November 23, 2019, Yellow Jambhala Group Cultivation Session

November 23, 2019, Yellow Jambhala Group Cultivation Session
[TBS News]

On Sunday, November 24, Grandmaster would transmit the debut empowerment of the Machig Labdron dharma in the USA. This rare dharma affinity prompted many disciples from all over the country to make their way to Seattle.

The group cultivation on Saturday (November 23) was that of the Yellow Jambhala and the discourse on Lamdre. As many disciples from afar made self-introductions, their excitement and joy were hard to contain. Under the brilliance and the limitless merits of the Buddha, the cultivation ended in auspiciousness.

Yellow Jambhala, also known as Vaiśravaṇa, is one of the Four Heavenly Kings. The other three are Virūḍhaka, Dhṛtarāṣṭra, and Virūpākṣa. The Four Heavenly Kings are ardent supporters of Buddhism who vow to stand by the world; in the Chinese divination almanac, it was recorded that the Four Heavenly Kings are duty-bound to tour the earth and look out for the humans. As the Four Heavenly Kings are nearer to the human realm – they reside at the mid-height of Mount Sumeru – it is easy to gain spiritual response with them.

Grandmaster said, the lower the level of a non-human entity, the easier it is for a human being to gain spiritual response with it. Hence, for example, it is easiest for human beings to get spiritual response with ghosts of the spiritual realm.

Grandmaster emphasized that we must respect all appointed deities in heaven and on earth. They are just like the Four Heavenly Kings who protect and look after the world. They are upright deities as well as wealth deities who can bestow fortune and wealth. If a person gains spiritual response with the Four Heavenly Kings, he or she will have immensely powerful protectors, and as a bonus, wealth as well. Upon receiving wealth, a cultivator must do the right thing by donating to the poor and undertaking philanthropic activities.

While it is not right to be friendly to ghosts, it is fine to do so with upright deities; the latter may not necessarily have attained moksha (liberation from the path of rebirth). We should all strive to achieve liberation and to attain Buddhahood. As we cultivate spiritually, our magnanimity should be greater than before, and our heart [mind] should be as spacious as the Void, and once that is achieved, everything is liberated. Hence, we have the Chinese idiom, “Unmoved by the winds of eight directions.” This is because the mind is like the Void and can accommodate hundreds of streams and rivers; the mind knows no fear or affliction. Hence, Grandmaster once wrote, “Everything happens for the best.”

Grandmaster continued with the discourse on Lamdre.

Dew droplets can mean many things. To the male and female practitioners, they are dew droplets to each other. Everything in the body and all the secretions are dew droplets. Qi, channels, chakras, lightdrops, and inner fire are all dew droplets. Grandmaster said, the Seattle weather would soon reach negative-degree levels in the following week. Once the temperature drops and humidity ensues, there will be snow. When it snows, Grandmaster hopes to see all masters don nothing save for a pair of shorts, and sit in front of the temple on the snow-covered ground in one line as a group. He hopes to see them do inner fire for half an hour in the lotus position. Only then can one verify if one has attained inner fire achievement. If a cultivator is able to raise his or her inner fire with breathing and saliva, the inner fire can maintain one’s own body temperature.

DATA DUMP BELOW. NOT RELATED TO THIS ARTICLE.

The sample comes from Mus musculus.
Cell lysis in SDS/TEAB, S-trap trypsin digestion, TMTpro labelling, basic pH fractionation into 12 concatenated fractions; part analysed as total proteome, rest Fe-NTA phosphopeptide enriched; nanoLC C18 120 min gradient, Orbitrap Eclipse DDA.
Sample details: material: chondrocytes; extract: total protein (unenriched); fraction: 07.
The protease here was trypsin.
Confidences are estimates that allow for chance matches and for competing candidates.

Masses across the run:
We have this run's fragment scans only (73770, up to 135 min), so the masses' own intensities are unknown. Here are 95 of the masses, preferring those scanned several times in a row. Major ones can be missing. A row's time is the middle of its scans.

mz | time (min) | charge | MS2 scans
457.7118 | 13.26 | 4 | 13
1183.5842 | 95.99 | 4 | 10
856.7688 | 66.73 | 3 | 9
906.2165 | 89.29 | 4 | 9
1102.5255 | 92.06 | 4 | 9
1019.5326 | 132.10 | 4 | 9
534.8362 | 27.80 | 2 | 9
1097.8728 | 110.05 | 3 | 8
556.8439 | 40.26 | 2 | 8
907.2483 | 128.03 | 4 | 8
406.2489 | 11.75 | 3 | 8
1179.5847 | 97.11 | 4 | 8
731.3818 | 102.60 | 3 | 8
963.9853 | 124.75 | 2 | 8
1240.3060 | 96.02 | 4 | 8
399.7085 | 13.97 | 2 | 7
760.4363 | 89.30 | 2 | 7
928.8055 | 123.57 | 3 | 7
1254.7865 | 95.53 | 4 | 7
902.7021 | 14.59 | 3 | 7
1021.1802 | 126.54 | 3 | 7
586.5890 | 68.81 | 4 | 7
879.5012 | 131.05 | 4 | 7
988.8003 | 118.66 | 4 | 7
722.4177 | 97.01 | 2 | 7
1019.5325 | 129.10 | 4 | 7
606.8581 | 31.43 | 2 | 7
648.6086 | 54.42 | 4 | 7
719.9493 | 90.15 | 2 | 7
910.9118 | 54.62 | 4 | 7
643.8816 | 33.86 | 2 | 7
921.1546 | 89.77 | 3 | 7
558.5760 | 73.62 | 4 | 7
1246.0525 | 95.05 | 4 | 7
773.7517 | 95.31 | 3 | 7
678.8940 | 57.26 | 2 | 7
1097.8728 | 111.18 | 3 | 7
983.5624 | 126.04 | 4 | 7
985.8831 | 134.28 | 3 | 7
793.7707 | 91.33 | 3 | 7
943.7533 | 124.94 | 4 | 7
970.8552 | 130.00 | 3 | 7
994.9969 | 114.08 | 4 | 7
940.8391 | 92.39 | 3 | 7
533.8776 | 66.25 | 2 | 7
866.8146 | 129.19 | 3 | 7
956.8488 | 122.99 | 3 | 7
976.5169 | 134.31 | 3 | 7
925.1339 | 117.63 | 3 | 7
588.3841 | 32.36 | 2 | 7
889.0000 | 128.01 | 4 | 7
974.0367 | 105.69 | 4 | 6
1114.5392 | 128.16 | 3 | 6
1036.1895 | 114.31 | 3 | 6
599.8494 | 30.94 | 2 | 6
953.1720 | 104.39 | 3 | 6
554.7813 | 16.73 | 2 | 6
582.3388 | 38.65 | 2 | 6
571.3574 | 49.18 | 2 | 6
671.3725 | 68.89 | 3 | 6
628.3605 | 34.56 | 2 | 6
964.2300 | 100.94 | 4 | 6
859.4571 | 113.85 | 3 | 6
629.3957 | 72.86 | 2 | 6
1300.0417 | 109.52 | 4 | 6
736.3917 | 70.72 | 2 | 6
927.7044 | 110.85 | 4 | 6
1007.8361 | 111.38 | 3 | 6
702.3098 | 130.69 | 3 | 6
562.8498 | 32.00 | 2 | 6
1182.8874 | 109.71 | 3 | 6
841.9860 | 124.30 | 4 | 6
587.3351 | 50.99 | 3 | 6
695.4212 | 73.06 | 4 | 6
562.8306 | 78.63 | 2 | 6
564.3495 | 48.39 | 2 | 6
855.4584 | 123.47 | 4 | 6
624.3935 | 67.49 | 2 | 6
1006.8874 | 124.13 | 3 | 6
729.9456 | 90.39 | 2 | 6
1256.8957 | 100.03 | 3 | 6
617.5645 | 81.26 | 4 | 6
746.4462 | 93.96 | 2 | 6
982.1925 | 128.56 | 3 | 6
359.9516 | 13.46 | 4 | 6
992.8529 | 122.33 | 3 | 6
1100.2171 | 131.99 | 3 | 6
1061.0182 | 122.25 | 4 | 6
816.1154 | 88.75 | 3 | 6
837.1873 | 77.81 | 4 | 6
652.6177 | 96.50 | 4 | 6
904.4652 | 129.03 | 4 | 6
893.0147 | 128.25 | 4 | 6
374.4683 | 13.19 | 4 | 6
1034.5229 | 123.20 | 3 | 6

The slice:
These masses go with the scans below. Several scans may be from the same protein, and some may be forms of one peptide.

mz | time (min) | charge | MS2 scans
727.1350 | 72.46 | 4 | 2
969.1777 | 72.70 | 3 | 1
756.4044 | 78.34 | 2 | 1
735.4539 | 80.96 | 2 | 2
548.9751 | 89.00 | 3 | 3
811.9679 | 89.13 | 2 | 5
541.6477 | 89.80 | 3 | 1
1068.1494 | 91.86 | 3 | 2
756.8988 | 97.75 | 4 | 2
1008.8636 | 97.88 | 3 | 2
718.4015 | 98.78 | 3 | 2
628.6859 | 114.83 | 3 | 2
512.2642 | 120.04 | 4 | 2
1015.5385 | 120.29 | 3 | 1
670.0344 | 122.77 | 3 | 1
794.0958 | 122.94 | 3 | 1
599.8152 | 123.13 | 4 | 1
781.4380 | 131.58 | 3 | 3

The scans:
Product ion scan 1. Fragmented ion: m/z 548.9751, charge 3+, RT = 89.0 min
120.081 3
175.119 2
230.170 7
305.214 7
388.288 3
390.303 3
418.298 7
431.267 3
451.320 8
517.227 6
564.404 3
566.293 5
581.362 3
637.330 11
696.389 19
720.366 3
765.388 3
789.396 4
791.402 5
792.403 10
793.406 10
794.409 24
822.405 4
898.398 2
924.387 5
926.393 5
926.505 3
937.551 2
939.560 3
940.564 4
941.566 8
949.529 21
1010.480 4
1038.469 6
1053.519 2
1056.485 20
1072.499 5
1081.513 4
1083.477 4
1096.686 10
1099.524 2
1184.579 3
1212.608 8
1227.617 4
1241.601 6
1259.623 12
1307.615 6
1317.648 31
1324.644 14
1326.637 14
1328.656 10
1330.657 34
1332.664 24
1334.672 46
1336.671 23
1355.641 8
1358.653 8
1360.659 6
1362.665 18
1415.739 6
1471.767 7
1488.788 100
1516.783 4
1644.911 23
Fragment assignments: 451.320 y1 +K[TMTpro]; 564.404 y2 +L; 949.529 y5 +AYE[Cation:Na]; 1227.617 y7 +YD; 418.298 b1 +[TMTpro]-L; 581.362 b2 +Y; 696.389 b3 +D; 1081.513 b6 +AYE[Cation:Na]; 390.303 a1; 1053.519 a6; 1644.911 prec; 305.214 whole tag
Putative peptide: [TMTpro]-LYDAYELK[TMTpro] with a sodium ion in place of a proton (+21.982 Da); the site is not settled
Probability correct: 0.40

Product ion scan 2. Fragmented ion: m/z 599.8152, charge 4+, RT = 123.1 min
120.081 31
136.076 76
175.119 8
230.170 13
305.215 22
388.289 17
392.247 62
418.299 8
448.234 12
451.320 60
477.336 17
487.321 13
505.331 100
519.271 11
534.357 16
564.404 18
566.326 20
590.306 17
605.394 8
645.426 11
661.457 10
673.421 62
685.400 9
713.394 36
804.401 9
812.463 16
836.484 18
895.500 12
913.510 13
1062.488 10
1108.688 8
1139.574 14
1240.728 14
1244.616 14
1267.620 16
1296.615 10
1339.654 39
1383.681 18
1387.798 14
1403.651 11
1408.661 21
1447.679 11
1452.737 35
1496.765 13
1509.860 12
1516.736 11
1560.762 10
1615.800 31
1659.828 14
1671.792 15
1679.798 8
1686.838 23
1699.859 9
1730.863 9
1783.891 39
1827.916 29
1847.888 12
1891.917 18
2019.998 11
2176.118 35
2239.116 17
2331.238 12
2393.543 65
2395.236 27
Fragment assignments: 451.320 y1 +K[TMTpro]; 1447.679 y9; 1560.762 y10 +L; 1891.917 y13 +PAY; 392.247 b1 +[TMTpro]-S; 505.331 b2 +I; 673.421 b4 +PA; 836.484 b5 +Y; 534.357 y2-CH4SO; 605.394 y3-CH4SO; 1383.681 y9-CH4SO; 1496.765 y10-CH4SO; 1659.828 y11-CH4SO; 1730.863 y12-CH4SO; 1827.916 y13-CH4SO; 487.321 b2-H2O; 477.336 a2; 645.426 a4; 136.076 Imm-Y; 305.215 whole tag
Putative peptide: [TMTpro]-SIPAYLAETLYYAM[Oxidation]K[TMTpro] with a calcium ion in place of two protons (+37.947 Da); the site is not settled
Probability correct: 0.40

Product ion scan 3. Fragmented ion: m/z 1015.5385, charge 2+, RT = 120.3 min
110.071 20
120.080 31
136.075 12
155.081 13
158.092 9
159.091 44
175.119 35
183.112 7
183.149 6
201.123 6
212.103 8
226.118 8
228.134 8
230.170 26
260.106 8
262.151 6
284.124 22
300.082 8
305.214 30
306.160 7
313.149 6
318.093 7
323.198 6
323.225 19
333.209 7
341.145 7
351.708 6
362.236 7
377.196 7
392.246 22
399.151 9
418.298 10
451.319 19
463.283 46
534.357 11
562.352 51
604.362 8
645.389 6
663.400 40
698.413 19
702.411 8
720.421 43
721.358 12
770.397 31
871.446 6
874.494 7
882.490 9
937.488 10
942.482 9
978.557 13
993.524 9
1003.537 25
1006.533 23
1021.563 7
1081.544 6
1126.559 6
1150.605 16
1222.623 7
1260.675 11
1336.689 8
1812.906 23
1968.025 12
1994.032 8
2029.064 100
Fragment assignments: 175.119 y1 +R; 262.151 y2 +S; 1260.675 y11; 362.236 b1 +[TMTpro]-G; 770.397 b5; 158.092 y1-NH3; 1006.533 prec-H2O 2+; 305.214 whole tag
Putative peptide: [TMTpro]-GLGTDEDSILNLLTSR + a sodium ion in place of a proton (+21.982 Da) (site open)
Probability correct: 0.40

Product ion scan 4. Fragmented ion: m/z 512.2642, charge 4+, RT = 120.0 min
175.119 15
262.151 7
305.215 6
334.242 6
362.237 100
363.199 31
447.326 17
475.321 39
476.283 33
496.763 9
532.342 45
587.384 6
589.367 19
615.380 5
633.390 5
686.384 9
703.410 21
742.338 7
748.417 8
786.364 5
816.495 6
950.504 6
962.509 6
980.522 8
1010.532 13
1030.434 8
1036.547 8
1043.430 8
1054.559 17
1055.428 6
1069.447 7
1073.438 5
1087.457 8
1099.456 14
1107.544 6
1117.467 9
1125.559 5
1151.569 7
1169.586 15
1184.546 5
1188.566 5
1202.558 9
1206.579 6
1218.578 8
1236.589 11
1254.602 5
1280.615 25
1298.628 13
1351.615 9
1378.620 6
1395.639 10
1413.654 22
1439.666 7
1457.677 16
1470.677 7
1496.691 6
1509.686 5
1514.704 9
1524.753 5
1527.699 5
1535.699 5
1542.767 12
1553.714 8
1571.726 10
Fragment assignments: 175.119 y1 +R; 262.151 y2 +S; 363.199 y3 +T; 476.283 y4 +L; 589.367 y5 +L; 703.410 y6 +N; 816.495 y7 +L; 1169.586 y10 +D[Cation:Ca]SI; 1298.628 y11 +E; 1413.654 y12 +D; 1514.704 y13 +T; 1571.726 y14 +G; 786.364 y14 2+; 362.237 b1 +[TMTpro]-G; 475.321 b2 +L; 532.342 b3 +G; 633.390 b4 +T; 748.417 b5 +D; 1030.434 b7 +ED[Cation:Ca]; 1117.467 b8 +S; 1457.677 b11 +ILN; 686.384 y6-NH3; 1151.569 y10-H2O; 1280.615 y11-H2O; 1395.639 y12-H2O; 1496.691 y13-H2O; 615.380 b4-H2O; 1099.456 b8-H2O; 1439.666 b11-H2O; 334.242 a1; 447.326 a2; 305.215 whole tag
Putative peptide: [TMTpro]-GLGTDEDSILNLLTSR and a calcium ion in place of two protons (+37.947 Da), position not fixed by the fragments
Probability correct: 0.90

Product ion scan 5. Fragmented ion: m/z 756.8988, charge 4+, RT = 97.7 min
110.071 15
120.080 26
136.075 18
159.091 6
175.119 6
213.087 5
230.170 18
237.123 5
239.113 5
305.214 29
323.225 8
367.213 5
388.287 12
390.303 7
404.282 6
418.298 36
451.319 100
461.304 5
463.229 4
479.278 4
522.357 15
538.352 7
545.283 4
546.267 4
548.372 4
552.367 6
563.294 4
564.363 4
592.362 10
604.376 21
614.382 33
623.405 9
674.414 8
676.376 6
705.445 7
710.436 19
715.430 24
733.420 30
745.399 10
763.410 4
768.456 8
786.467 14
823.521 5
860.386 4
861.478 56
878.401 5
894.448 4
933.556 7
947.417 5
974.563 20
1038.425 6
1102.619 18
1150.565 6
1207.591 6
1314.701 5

In Tibet, many lamas have attained cultivation achievement. Some are known to even sweat on snow-covered ground. Some have smoke coming out of their heads, and the pants they wear are all dried up by the body heat. The Tibetans learn inner fire on wintry days; they are stripped to the waist and they are required to circum-ambulate around the temple once too. The cultivator will focus on his or her breathing and every breath that is taken will contribute to the formation of a treasure vase. Then the cultivator will ignite the inner fire from the dantien, upon which the whole body will turn warm and he or she will be unafraid of the cold and wintry wind. Grandmaster said that in America, no one has probably undertaken such a feat before. In winter, when one sits bare-chested on the ground to meditate, one depends entirely on one’s breath (in and out) to ignite the fire. That is a kind of meditation. In fact, one must have a deep meditation foundation to be able to sit without movement, to have inner fire spread all over the body, and to have such warmth that it melts the nearby snow.